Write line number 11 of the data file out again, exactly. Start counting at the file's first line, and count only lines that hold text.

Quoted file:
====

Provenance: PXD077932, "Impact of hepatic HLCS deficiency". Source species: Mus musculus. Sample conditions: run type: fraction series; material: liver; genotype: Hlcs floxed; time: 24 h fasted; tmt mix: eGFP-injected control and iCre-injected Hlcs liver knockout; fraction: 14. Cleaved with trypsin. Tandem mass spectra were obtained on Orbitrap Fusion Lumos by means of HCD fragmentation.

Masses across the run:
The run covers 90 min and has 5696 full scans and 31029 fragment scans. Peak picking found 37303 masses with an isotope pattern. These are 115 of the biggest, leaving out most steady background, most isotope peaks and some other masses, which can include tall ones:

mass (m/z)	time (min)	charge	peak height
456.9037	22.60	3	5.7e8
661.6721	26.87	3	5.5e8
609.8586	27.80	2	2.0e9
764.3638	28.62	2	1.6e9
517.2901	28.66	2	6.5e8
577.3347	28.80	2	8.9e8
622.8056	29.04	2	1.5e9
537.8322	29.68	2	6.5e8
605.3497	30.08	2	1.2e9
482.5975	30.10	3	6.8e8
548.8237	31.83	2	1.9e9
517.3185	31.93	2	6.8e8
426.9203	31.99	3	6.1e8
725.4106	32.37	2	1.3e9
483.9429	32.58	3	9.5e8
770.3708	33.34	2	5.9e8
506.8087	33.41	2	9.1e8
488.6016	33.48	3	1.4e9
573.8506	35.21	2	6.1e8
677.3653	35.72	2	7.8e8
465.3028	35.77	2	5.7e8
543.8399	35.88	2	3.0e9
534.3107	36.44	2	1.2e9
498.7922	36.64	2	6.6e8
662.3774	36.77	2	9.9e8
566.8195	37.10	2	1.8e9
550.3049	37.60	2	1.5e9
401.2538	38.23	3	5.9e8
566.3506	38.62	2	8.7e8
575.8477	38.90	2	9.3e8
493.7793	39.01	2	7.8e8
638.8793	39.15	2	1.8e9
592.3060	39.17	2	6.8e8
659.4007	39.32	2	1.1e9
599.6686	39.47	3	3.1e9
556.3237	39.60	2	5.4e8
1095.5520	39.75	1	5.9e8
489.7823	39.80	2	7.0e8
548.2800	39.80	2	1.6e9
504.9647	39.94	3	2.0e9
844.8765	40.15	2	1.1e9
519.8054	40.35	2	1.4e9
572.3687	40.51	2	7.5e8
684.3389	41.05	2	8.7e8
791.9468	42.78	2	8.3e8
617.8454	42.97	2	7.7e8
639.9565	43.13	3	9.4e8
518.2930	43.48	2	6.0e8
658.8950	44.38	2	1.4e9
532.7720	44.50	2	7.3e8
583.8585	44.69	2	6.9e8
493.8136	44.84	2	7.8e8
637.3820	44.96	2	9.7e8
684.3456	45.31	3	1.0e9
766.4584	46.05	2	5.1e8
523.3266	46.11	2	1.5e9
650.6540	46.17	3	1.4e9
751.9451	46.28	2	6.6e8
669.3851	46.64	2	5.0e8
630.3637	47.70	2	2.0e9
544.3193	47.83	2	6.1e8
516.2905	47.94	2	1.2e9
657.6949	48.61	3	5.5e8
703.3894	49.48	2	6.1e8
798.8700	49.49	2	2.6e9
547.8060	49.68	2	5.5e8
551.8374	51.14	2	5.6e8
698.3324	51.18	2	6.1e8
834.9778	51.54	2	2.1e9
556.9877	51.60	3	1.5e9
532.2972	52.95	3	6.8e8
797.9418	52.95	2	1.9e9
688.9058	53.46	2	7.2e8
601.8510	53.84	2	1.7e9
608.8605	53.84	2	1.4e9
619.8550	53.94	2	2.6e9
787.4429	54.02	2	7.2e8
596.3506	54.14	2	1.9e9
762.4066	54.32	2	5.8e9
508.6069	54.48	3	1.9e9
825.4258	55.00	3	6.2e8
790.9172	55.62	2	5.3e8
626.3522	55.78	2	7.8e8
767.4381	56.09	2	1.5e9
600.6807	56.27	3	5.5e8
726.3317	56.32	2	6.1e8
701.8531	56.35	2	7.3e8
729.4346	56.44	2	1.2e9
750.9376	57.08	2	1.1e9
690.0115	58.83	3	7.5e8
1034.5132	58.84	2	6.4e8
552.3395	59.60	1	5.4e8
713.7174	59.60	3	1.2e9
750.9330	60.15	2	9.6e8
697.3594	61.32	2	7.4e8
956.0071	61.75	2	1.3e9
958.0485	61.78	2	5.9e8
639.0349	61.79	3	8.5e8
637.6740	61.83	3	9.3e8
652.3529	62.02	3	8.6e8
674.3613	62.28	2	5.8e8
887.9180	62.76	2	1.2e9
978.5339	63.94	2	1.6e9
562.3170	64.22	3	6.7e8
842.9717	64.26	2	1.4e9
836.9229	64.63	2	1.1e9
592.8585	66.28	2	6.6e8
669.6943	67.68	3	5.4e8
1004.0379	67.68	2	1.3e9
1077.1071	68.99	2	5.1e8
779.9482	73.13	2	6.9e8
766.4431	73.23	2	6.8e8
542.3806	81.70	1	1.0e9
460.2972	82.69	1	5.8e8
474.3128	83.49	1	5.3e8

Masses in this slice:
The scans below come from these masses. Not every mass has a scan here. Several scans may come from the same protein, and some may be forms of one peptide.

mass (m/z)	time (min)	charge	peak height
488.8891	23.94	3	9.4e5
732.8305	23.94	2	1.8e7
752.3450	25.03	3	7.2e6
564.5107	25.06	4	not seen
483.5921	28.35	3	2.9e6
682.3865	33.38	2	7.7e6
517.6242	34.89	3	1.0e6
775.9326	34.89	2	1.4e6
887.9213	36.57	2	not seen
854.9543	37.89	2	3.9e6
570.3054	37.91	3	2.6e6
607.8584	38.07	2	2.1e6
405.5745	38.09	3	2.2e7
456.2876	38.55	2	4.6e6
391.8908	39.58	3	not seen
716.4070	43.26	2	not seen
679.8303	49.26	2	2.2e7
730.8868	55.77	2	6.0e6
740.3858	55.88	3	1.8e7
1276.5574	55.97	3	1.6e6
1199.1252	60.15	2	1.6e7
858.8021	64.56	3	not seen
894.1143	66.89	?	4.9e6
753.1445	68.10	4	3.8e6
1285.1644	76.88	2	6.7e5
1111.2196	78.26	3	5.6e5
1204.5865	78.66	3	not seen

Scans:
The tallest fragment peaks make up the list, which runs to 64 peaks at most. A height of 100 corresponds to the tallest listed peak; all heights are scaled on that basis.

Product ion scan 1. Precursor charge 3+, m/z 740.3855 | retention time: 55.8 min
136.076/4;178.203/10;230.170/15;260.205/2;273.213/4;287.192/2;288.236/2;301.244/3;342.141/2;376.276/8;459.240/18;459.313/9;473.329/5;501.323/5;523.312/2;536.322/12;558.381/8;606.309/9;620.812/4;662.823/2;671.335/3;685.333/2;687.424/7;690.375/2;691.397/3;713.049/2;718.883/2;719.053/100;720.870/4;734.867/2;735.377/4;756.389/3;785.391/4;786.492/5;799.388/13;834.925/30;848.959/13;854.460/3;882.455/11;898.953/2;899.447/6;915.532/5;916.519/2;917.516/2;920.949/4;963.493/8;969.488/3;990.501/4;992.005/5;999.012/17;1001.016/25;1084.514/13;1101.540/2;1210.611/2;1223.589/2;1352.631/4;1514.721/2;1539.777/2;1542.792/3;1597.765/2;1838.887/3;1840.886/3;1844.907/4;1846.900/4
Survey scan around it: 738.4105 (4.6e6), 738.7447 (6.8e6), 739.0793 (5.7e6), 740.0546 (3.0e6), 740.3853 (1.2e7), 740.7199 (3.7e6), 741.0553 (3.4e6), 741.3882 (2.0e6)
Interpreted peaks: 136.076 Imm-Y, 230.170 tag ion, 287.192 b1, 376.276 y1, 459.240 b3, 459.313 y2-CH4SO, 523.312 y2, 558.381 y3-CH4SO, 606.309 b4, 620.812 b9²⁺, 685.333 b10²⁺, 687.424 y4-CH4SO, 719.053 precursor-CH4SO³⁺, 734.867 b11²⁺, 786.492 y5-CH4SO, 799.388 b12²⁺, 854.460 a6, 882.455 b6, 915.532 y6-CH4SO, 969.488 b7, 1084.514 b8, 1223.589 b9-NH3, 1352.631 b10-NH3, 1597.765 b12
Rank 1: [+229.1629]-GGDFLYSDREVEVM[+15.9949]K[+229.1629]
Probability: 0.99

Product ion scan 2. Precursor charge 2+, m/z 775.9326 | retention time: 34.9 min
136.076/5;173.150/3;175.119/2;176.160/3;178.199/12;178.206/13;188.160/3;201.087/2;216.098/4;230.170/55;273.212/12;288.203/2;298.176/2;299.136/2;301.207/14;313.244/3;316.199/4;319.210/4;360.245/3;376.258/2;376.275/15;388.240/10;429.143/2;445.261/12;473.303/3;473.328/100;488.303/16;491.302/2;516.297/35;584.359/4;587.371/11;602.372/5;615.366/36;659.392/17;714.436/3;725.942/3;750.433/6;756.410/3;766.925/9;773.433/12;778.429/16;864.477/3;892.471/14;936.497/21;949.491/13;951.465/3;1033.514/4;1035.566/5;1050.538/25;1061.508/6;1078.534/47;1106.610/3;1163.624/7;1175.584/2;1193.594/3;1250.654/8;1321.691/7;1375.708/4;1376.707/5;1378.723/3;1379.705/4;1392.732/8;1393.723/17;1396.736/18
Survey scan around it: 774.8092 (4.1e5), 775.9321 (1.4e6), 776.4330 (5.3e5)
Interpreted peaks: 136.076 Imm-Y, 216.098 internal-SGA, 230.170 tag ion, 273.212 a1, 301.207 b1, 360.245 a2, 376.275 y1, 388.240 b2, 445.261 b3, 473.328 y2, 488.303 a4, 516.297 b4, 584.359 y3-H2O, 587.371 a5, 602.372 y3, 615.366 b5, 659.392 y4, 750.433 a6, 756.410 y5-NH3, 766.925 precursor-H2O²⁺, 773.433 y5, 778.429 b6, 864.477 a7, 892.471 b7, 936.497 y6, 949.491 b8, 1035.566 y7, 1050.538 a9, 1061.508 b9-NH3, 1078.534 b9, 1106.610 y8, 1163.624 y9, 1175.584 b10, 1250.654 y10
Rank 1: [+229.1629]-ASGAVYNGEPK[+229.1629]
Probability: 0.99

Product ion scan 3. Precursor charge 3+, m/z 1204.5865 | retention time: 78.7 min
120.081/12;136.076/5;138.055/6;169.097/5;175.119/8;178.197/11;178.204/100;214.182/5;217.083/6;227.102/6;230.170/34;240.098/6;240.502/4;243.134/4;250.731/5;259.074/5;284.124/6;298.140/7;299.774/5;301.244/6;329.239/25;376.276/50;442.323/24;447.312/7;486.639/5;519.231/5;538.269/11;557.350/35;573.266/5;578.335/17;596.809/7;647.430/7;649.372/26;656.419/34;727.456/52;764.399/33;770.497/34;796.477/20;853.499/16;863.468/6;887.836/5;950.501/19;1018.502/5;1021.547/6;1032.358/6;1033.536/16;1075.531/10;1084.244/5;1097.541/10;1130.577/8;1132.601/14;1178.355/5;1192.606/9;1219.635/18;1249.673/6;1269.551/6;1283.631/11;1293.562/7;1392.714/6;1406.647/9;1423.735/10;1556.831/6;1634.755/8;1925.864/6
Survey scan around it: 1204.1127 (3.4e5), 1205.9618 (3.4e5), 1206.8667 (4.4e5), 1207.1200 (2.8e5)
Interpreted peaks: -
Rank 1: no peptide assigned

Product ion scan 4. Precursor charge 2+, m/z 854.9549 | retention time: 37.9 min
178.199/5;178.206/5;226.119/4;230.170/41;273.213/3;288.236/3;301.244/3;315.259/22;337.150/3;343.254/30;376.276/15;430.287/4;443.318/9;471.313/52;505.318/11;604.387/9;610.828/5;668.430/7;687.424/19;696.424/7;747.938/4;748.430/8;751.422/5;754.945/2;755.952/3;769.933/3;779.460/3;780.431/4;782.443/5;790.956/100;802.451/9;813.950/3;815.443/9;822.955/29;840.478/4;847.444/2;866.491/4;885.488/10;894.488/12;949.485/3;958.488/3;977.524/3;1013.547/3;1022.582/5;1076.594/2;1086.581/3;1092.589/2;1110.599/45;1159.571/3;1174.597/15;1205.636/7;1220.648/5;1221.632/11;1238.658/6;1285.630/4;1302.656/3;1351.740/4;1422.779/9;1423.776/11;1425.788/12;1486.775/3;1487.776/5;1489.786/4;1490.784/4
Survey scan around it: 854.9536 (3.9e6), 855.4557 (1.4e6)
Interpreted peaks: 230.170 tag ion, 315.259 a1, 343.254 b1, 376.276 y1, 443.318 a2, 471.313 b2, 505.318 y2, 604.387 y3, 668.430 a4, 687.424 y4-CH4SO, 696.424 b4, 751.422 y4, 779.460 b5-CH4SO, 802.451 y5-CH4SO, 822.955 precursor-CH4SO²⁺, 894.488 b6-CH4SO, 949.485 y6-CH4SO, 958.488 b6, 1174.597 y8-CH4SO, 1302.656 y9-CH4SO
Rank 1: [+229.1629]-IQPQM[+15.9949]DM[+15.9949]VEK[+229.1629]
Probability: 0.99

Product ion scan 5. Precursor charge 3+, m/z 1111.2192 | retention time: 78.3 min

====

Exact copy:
622.8056	29.04	2	1.5e9